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"Here's British Birds" [EMPT] 

"You do occasionally find a carrion crow among the eagles," Holmes tells Watson in "Shoscombe Old Place," using an avian metaphor to describe the possibility that Sir Robert Norberton is a bad 'un. It's not a kind way to speak of crows, who by all informed accounts are highly intelligent and social creatures, but he said it and we have to deal with it.

Norberton is the only crow mentioned in the canonical stories, unless we count "the Crow Hill mine" referred to in The Valley of Fear. Or unless we are using a carefully selected edition of the stories, such as a version of the Doubleday Complete Sherlock Holmes published between 1930 and 1960. For there, behold what we find in chapter 3 of The Sign of Four, in the episode where Holmes and Watson accompany Mary Morstan to meet her mysterious benefactor:
"At the Lyceum Theatre the crows were already thick at the side-entrances."

The word should, of course, be "crowds," as it was in earlier editions and later ones as well. Newt and Lilian Williams, prominent figures now greatly missed by their friends in the Occupants of the Empty House in central Illinois, discovered this amusing typographical error in the 1970s. It launched them on a massive project to identify all the errors in the Doubleday text (and there are many of them) which they came to call The Great Crow Hunt.

My father, Donald A. Redmond, BSI, 2s ("Good Old Index"), dedicated his 1990 book about the printing of the Canon, Sherlock Holmes among the Pirates, to Newt and Lilian. And Les Klinger, compiling his Sherlock Holmes Reference Library volume for The Sign of Four, was able to consult the Williamses' much-marked-up copy of the Baring-Gould The Annotated Sherlock Holmes, now treasured in the Occupants' library under the name of The Annotated Annotated. It records: 
"Peter Blau and Cameron Hollyer determined that the 'crows' appeared first in the Crowborough edition." 
Crowborough was the village near the country home where Arthur Conan Doyle spent his final years; its name regrettably comes not from crows but from an old English word for yellow. The "Crowborough edition" of ACD's writings, in 24 volumes, was produced at the end of the author's life, in 1930, by Doubleday, who subsequently used some of the typesetting in the Complete SH — including the Crowborough crows.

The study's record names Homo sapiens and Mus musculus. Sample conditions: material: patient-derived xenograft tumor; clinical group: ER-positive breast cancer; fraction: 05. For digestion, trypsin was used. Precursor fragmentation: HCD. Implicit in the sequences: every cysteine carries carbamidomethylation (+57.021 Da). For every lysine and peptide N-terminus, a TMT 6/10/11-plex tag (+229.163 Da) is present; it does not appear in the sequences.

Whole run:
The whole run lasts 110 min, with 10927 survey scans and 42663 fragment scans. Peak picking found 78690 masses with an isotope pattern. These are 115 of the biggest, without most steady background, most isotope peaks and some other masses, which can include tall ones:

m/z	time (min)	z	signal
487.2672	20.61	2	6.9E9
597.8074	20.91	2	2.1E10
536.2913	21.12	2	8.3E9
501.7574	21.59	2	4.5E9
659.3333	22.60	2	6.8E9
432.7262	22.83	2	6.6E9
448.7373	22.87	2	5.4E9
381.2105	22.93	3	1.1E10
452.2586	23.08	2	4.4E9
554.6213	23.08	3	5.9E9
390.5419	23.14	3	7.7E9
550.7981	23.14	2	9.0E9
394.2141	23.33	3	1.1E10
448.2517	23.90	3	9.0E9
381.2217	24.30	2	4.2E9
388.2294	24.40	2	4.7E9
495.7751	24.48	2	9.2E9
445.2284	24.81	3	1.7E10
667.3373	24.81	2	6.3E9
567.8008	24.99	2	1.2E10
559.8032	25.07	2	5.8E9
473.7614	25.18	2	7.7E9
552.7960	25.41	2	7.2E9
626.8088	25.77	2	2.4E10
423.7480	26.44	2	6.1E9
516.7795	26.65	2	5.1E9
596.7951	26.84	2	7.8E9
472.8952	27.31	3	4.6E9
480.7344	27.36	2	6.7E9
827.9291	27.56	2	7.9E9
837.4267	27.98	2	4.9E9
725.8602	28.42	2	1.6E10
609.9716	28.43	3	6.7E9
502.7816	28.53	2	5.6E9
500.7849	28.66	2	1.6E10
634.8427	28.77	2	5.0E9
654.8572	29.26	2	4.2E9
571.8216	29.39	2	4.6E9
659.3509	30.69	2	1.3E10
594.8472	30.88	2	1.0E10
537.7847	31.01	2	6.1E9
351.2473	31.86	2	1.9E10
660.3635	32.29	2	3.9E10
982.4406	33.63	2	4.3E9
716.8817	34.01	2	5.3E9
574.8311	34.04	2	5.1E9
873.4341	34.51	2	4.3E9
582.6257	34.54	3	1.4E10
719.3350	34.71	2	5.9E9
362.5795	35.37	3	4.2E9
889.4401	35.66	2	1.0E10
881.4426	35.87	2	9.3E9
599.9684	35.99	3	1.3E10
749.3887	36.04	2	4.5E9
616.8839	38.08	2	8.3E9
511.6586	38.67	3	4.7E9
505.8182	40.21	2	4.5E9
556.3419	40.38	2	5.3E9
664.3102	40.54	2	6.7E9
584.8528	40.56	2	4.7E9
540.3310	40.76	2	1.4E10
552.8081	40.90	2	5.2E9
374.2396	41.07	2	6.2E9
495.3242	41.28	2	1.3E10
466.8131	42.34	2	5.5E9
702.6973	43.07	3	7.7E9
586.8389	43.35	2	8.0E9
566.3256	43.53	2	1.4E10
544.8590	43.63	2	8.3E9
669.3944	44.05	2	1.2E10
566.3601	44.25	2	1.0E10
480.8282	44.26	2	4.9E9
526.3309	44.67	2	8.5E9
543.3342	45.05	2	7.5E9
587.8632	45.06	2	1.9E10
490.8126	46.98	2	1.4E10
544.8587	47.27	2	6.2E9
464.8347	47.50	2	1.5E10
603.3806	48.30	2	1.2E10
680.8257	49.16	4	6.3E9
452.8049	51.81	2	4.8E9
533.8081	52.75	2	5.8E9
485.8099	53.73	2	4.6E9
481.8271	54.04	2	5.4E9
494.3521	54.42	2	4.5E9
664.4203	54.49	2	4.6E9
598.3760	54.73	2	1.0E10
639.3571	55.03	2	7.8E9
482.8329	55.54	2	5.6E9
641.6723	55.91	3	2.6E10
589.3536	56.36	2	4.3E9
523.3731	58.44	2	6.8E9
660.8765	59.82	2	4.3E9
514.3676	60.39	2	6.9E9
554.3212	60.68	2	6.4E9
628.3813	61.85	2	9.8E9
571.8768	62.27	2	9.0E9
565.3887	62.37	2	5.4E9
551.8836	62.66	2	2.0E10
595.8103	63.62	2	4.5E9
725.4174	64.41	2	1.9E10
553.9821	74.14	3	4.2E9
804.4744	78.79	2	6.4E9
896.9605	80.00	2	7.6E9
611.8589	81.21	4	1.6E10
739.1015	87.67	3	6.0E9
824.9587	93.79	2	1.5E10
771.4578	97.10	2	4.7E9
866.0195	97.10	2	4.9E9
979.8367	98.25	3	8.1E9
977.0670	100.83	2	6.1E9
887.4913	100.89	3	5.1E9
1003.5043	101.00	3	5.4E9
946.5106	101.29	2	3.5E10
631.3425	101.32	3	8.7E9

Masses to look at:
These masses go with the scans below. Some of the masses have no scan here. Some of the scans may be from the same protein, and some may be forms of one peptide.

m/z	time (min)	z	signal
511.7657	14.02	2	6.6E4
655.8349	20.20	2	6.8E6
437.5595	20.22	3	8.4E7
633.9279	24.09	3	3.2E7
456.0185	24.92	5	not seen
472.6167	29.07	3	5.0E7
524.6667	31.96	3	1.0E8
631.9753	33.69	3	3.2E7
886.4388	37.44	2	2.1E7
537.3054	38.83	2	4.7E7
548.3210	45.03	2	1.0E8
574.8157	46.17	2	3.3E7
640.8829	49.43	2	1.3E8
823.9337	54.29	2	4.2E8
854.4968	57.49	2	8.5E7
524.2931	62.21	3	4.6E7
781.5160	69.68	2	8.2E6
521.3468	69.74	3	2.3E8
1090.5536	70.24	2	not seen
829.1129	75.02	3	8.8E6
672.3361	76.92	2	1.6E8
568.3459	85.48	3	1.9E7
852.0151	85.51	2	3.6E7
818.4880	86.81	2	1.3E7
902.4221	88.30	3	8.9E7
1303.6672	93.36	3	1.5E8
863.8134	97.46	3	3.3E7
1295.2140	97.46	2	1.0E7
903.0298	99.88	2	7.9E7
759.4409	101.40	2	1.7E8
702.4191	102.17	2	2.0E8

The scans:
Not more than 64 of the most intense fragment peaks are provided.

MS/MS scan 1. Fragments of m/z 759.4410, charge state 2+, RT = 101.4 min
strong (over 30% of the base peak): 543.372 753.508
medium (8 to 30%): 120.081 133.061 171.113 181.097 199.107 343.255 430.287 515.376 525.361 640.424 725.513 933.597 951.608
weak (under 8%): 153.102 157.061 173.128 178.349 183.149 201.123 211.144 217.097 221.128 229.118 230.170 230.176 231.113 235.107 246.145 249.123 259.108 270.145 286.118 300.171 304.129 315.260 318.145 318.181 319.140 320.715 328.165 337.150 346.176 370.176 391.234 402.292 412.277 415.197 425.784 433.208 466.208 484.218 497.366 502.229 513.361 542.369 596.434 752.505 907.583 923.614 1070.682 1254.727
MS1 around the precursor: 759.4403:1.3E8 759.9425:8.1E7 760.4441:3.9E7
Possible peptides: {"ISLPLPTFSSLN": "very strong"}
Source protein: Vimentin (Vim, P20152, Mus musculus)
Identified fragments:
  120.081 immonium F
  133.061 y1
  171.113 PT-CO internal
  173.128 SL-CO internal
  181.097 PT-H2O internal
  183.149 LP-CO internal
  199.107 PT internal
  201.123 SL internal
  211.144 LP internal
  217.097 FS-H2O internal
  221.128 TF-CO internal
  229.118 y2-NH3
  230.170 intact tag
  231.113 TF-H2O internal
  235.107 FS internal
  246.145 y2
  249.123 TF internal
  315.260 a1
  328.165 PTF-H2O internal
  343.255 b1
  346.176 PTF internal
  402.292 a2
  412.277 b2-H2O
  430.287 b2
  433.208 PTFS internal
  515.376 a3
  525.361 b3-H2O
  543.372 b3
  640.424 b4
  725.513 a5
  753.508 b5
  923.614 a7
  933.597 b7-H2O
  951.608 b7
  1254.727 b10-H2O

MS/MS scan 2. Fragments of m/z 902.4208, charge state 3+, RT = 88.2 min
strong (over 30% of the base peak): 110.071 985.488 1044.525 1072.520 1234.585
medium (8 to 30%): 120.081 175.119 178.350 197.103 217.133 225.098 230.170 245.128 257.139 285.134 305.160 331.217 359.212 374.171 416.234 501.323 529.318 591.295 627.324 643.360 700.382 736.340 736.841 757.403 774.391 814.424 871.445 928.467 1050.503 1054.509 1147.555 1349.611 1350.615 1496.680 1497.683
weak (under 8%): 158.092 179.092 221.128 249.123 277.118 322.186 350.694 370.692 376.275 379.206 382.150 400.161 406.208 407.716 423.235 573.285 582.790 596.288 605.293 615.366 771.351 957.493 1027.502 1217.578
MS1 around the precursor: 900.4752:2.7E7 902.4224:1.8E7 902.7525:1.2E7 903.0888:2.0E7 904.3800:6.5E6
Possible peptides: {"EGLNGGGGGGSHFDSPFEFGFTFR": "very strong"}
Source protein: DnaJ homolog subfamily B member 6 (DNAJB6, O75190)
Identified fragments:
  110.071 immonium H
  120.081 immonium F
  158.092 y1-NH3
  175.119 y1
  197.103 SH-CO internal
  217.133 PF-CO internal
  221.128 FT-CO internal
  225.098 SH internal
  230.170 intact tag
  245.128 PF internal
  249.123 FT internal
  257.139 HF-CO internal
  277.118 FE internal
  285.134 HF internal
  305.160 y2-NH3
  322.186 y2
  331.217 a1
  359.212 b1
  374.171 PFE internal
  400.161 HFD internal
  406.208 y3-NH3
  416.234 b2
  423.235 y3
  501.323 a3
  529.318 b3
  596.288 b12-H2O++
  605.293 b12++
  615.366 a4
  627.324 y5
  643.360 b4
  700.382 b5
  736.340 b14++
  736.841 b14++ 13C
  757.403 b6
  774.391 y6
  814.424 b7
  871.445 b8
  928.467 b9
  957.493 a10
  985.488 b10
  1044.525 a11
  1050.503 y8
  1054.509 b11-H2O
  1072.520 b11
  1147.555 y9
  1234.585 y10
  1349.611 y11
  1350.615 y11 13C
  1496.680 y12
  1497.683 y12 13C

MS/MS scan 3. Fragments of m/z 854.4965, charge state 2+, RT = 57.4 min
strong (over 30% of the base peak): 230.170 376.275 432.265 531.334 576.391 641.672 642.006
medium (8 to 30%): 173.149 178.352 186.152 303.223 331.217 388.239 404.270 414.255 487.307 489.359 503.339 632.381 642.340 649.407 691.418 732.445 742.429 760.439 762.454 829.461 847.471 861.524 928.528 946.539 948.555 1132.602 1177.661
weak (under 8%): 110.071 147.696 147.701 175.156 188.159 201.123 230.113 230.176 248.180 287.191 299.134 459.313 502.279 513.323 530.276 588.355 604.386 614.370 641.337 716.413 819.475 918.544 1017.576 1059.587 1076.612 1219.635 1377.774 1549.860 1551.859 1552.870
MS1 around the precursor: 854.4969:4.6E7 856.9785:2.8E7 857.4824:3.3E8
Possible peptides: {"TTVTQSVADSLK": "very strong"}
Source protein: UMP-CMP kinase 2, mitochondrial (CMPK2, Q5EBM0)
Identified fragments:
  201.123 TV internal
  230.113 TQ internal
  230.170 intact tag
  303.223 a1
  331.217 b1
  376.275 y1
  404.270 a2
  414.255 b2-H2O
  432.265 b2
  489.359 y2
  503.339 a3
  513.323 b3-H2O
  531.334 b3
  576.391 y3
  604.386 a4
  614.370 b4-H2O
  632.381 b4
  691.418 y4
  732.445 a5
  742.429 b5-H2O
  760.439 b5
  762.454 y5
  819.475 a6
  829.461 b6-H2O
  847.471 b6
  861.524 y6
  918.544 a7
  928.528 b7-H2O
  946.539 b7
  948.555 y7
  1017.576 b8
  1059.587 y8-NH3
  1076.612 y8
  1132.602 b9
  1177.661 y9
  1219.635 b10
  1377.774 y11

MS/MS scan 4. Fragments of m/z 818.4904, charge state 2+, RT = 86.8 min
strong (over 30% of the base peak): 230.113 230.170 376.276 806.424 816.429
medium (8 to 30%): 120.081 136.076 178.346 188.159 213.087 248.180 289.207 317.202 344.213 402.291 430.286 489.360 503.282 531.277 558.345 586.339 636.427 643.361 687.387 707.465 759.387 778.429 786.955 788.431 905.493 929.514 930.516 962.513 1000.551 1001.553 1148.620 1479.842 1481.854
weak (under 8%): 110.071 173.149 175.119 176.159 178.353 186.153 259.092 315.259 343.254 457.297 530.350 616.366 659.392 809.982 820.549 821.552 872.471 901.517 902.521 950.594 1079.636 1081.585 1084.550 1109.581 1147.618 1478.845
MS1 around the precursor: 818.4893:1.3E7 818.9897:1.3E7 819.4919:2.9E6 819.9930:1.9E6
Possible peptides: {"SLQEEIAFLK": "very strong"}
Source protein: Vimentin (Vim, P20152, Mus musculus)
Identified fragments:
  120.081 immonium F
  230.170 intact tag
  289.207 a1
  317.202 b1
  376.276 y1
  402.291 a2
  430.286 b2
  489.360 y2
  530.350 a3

Perhaps it was the memory of all these theatre-going crows that stimulated Canadian novelist Shane Peacock to make the birds play a significant role in his first "Boy Sherlock Holmes" novel, Eye of the Crow, which appeared in 2007.

So much for the crows who are birds. For the record, there is also Erasmus Crow, one of the victims in "The Adventure of the Reluctant Corpse" by Matthew J. Elliott, which appears in Volume III of the never-ending MX Book of New Sherlock Holmes Stories.

And many of us are acquainted with @221BCrow, who is an actual person, a writer and enthusiast of Victorian gay history well known in the Sherlockian twittersphere and the Pacific Northwest.

In a different category are the crows who are sounds rather than winged creatures. "Finally," Watson writes, again in The Sign of Four, "he [Holmes] broke out into a loud crow of delight." That's not the hoarse caw of the crow, but a totally unrelated sound that has been called by the same word at least since the first English translation of the Bible a thousand years ago, which contains the phrase "Se cocc crawe," the cock crew.

It is, in fact, the same noise referred to in "The Norwood Builder" as "Lestrade's little cock-a-doodle of victory". And that's a peculiarly interesting phrase because, if you look up "cock-a-doodle" in the Oxford English Dictionary, one of the quotations documenting the word's use comes from the 1853 novel Peg Woffington by Charles Reade. "It seemed not unlike a small cock-a-doodle-doo of general defiance," Reade wrote, in a book Conan Doyle must certainly have read (he was a great admirer of Reade's later and greater book The Cloister and the Hearth) and, it seems pretty clear, borrowed — and improved — for "The Norwood Builder".

Apart from crows, there are other corvids, notably ravens, which figure in The Hound of the Baskervilles as a pair of them "croaked loudly from a tor." Faced with Selden's body, Holmes observes that "We cannot leave it here to the foxes and the ravens." The Canon also twice refers to "raven" hair; in both instances the black tresses are borne by villains.

As far as I can tell, the tales make no mention of rooks, jackdaws, or magpies, and there is just one jay: Abe Slaney, captured at the end of "The Dancing Men," laments that Holmes tricked him with "a note which made me walk in here, like a jay, and give myself into your hands." I have no idea what that idiom is supposed to mean.

[Editor's note: the author lives not terribly far from the home of the Toronto Blue Jays.]